• pale skin, easy bruising, unusual bleeding (nose, mouth, vagina, or rectum), purple or red pinpoint spots under your skin.

Common side effects may include:

  • nausea, vomiting, diarrhea;

  • cold symptoms such as stuffy nose, sneezing;

  • flu symptoms;

  • mouth pain;

  • muscle pain, back pain;

  • itching, tingling, or burning under your skin;

  • skin rash; or

  • abnormal liver function tests.

This is not a complete list of side effects and others may occur. Call your doctor for medical advice about side effects. You may report side effects to FDA at 1-800-FDA-1088.

See also: Side effects (in more detail)

Eltrombopag dosing information

Usual Adult Dose for Aplastic Anemia:

Initial dose: 50 mg orally once a day; increase daily dose if necessary in increments of 50 mg every two weeks

Patients of East Asian ancestry (such as Chinese, Japanese, Taiwanese, or Korean):
Initial dose: 25 mg orally once a day; increase to 50 mg once a day after 2 weeks if necessary, then increase daily dose in increments of 50 mg every 2 weeks

Maintenance dose: The lowest dose to achieve and maintain a platelet count between 50 to 200 x 10(9)/L as necessary
Maximum dose: 150 mg orally once a day

Duration:
-Patients who achieve trilineage response, including transfusion independence lasting at least 8 weeks: Eltrombopag dose may be reduced by 50% and discontinued if counts remain stable after 8 weeks at the reduced dose.
-Treatment should be discontinued if no hematologic response is observed after 16 weeks of therapy.
-Consider treatment discontinuation if new cytogenetic abnormalities are observed.

Comments:
-Treatment should be restarted at the previous effective dose if platelet counts fall to below 30 x 10(9)/L, hemoglobin falls to less than 9 g/dL, or ANC falls to less than 0.5 x 10(9)/L.

Use: Treatment of severe aplastic anemia in patients who have had an insufficient response to immunosuppressive therapy.

Usual Adult Dose for Idiopathic (Immune) Thrombocytopenic Purpura:

Initial dose: 50 mg orally once a day

Patients of East Asian ancestry (such as Chinese, Japanese, Taiwanese, or Korean):
Initial dose: 25 mg orally once a day

Maintenance dose: The lowest dose to achieve and maintain a platelet count between 50 to 200 x 10(9)/L as necessary to reduce the risk of bleeding.
Maximum dose: 75 mg orally once a day

Duration: Treatment should be discontinued if the platelet count does not increase to a level sufficient to avoid clinically important bleeding after 4 weeks of therapy at the maximum daily dose.

Comments:
-Monitor CBC with differentials, including platelet counts, every week until the platelet count is stable, followed by monthly thereafter. They should also be monitored every week for at least 4 weeks following treatment discontinuation.
-Platelet counts generally increase within 1 to 2 weeks after starting therapy and decrease within 1 to 2 weeks after treatment discontinuation.

Use: Treatment of thrombocytopenia in patients with chronic immune (idiopathic) thrombocytopenia (ITP) who have had an insufficient response to corticosteroids, immunoglobulins, or splenectomy.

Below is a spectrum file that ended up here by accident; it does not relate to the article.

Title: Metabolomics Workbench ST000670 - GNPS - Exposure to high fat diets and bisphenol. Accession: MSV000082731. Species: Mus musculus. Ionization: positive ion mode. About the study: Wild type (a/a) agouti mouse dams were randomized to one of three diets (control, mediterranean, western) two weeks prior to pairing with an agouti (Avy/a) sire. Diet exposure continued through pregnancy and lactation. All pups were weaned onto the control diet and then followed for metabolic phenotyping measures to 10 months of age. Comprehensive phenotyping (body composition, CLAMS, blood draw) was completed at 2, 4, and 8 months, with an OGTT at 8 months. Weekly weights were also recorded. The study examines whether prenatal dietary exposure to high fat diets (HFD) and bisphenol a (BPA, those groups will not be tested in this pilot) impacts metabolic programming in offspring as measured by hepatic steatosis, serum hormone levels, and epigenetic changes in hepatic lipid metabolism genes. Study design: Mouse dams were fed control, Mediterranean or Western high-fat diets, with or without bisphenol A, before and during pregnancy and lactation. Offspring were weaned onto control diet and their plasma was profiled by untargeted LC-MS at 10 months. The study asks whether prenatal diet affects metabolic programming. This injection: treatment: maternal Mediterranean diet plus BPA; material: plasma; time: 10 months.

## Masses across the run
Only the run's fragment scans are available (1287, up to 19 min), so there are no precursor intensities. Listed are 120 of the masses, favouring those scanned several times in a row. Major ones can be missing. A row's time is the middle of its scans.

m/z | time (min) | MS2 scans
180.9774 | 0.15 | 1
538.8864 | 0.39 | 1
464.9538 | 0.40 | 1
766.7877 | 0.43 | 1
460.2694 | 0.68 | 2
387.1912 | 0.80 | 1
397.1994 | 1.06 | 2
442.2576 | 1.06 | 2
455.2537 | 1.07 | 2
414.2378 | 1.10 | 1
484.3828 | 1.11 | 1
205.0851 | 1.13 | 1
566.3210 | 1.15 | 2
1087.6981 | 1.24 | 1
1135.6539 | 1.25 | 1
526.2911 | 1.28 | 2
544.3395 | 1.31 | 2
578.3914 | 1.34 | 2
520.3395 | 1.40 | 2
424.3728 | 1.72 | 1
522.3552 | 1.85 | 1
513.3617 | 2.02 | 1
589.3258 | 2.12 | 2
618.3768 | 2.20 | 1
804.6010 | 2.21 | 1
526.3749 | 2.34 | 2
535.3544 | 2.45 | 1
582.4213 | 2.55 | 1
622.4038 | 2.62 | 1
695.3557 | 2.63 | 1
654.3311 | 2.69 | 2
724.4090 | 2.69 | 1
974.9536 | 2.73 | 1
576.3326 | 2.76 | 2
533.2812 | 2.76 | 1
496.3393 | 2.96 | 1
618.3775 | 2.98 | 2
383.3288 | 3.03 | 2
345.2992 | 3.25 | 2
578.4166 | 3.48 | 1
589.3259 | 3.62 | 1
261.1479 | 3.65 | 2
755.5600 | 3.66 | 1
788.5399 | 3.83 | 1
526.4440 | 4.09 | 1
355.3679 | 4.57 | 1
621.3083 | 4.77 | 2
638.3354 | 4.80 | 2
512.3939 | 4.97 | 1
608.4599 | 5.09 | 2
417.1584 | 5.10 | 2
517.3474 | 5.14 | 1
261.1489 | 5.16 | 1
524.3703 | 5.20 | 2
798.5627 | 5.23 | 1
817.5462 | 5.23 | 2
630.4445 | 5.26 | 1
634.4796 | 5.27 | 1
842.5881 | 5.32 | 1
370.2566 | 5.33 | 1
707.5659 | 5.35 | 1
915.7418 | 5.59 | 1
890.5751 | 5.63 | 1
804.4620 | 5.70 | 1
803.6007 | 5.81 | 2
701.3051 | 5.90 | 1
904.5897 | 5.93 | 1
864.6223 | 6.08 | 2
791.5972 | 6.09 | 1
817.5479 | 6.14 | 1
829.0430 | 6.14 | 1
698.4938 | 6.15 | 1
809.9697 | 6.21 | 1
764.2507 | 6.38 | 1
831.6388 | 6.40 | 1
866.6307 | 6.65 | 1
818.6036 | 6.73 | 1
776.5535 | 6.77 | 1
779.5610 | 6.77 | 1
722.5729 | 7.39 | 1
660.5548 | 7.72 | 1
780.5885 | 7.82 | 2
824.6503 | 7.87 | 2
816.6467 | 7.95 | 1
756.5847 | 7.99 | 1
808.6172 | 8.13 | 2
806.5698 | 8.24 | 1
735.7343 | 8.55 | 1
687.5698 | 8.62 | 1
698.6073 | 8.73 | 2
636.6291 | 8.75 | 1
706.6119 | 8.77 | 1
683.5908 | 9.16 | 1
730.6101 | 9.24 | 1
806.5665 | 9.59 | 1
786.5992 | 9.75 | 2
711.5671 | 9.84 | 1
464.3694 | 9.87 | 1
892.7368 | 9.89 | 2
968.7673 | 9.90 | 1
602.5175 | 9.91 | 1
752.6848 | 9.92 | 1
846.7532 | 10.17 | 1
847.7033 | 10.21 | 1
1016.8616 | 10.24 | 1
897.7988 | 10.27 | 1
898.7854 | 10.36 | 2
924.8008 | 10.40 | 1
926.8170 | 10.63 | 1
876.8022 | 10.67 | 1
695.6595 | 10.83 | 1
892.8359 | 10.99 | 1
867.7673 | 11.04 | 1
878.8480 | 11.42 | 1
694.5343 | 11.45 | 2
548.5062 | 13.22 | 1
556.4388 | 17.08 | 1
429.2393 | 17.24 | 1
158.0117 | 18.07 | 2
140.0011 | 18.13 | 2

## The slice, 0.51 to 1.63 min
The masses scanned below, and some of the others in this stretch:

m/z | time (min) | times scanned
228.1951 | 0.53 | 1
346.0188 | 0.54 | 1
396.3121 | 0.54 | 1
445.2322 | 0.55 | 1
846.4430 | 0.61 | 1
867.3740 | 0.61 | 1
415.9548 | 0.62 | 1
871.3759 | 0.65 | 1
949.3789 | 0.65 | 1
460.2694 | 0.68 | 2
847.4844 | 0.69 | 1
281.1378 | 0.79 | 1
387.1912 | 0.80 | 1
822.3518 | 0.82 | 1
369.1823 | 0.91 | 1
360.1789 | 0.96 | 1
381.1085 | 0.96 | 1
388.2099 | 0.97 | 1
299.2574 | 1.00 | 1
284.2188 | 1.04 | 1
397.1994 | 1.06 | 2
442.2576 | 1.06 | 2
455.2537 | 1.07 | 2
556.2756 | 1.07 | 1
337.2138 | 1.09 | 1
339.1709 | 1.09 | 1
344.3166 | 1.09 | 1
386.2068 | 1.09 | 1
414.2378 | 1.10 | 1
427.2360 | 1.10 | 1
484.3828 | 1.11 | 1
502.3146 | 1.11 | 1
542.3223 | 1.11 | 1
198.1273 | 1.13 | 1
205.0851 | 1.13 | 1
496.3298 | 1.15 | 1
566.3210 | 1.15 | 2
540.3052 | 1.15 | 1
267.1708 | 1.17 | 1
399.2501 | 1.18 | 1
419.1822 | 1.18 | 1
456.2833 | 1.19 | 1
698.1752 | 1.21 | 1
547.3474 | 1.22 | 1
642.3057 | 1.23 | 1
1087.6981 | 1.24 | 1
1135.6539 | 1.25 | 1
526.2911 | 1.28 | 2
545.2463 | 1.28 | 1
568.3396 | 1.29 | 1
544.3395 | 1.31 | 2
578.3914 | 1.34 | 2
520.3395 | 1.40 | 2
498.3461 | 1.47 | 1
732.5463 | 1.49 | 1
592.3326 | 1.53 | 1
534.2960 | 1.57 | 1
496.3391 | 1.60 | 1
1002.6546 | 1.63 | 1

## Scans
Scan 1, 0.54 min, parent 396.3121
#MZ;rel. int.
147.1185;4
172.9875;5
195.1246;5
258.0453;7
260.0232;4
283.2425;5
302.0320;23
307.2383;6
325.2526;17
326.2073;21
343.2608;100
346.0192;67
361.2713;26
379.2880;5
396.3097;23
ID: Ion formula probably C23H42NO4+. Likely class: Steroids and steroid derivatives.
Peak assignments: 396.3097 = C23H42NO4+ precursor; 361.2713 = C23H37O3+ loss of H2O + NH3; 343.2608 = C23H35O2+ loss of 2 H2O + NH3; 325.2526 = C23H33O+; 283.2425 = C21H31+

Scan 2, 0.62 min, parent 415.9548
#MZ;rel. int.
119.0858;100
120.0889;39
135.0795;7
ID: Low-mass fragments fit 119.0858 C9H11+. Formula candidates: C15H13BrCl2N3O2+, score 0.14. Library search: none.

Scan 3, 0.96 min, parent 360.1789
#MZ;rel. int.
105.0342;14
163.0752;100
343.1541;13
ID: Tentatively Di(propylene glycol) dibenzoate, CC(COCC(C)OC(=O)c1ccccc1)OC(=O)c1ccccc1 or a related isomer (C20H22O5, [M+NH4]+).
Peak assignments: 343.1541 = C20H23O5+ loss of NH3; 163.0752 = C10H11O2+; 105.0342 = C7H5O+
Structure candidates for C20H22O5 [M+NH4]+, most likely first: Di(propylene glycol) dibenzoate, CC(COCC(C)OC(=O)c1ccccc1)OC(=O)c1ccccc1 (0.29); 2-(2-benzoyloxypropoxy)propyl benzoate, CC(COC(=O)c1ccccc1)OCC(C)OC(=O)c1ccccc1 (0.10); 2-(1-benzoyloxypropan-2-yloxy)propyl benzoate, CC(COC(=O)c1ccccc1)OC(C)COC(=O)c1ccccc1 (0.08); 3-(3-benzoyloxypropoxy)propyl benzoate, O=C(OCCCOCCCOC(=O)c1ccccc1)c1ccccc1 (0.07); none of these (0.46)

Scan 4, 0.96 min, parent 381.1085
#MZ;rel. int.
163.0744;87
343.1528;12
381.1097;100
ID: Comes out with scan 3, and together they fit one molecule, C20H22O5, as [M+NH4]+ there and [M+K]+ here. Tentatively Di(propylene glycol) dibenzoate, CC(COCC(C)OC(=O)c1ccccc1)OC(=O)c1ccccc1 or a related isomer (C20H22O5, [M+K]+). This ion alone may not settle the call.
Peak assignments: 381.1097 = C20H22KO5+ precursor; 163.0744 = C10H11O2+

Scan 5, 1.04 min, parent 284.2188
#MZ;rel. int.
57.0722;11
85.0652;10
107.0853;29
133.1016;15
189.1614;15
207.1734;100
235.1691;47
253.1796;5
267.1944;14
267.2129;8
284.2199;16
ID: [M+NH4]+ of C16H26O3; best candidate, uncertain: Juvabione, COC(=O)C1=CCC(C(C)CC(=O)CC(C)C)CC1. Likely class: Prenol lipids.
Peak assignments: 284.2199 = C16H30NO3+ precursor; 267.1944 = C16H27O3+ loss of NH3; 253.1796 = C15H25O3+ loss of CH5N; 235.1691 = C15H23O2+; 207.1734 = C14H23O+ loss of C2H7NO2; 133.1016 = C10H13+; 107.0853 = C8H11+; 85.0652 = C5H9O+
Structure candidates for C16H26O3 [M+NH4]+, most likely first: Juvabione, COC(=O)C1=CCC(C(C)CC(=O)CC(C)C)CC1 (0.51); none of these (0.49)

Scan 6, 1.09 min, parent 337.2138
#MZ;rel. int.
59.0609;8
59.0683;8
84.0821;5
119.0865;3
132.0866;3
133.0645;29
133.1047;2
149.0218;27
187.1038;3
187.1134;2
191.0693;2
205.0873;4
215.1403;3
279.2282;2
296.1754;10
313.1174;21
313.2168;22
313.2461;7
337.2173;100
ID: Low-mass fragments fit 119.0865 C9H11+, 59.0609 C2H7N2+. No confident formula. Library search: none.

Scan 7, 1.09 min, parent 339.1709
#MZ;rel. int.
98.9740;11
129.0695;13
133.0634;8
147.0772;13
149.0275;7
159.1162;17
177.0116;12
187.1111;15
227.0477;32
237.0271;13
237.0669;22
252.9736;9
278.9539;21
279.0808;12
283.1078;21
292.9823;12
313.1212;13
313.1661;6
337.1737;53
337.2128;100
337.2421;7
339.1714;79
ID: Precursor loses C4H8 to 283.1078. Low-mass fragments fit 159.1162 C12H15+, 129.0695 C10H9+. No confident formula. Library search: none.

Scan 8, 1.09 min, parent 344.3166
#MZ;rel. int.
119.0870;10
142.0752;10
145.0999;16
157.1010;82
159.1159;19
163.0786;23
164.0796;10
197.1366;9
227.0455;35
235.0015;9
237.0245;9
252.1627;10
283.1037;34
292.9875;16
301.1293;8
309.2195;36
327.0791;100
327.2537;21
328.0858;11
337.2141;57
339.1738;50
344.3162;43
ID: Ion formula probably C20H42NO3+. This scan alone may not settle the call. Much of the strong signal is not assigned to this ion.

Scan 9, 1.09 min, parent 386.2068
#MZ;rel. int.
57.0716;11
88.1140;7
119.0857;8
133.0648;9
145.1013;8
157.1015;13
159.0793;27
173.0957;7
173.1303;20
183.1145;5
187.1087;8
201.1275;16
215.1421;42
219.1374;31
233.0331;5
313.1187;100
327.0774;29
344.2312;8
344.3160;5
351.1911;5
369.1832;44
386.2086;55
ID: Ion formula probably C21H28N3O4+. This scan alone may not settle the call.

Usual Adult Dose for Thrombocytopenia:

Initial dose: 25 mg orally once a day
Maintenance dose: The lowest dose to achieve and maintain a platelet count necessary to initiate and maintain antiviral therapy with pegylated interferon and ribavirin.
Maximum dose: 100 mg orally once a day
Duration: Treatment should be discontinued when concomitant antiviral therapy is discontinued

Comments:
-Adjust the daily dose by increments of 25 mg every two weeks as necessary according to platelet count response.
-Monitor platelet counts every week prior to starting antiviral therapy.
-During antiviral therapy, monitor CBC with differentials, including platelet counts, every week until the platelet count is stable. Monitor platelet counts monthly thereafter.
-Platelet counts generally began to rise within the first week of treatment with eltrombopag.

Use: Treatment of thrombocytopenia in patients with chronic hepatitis C to allow the initiation and maintenance of interferon-based therapy.

What other drugs will affect eltrombopag?

Tell your doctor about all medicines you use, and those you start or stop using during your treatment with eltrombopag, especially:

  • a blood thinner (warfarin, Coumadin, Jantoven); or

  • cholesterol medication--atorvastatin, ezetimibe, fluvastatin, pitavastatin, pravastatin, rosuvastatin, or simvastatin.

This list is not complete. Other drugs may interact with eltrombopag, including prescription and over-the-counter medicines, vitamins, and herbal products. Not all possible interactions are listed in this medication guide.

Where can I get more information?

  • Your doctor or pharmacist can provide more information about eltrombopag.
  • Remember, keep this and all other medicines out of the reach of children, never share your medicines with others, and use this medication only for the indication prescribed.
  • Disclaimer: Every effort has been made to ensure that the information provided by Cerner Multum, Inc. ('Multum') is accurate, up-to-date, and complete, but no guarantee is made to that effect. Drug information contained herein may be time sensitive. Multum information has been compiled for use by healthcare practitioners and consumers in the United States and therefore Multum does not warrant that uses outside of the United States are appropriate, unless specifically indicated otherwise. Multum's drug information does not endorse drugs, diagnose patients or recommend therapy. Multum's drug information is an informational resource designed to assist licensed healthcare practitioners in caring for their patients and/or to serve consumers viewing this service as a supplement to, and not a substitute for, the expertise, skill, knowledge and judgment of healthcare practitioners. The absence of a warning for a given drug or drug combination in no way should be construed to indicate that the drug or drug combination is safe, effective or appropriate for any given patient. Multum does not assume any responsibility for any aspect of healthcare administered with the aid of information Multum provides. The information contained herein is not intended to cover all possible uses, directions, precautions, warnings, drug interactions, allergic reactions, or adverse effects. If you have questions about the drugs you are taking, check with your doctor, nurse or pharmacist.

Copyright 1996-2012 Cerner Multum, Inc. Version: 6.01. Revision Date: 2014-09-02, 10:53:20 AM.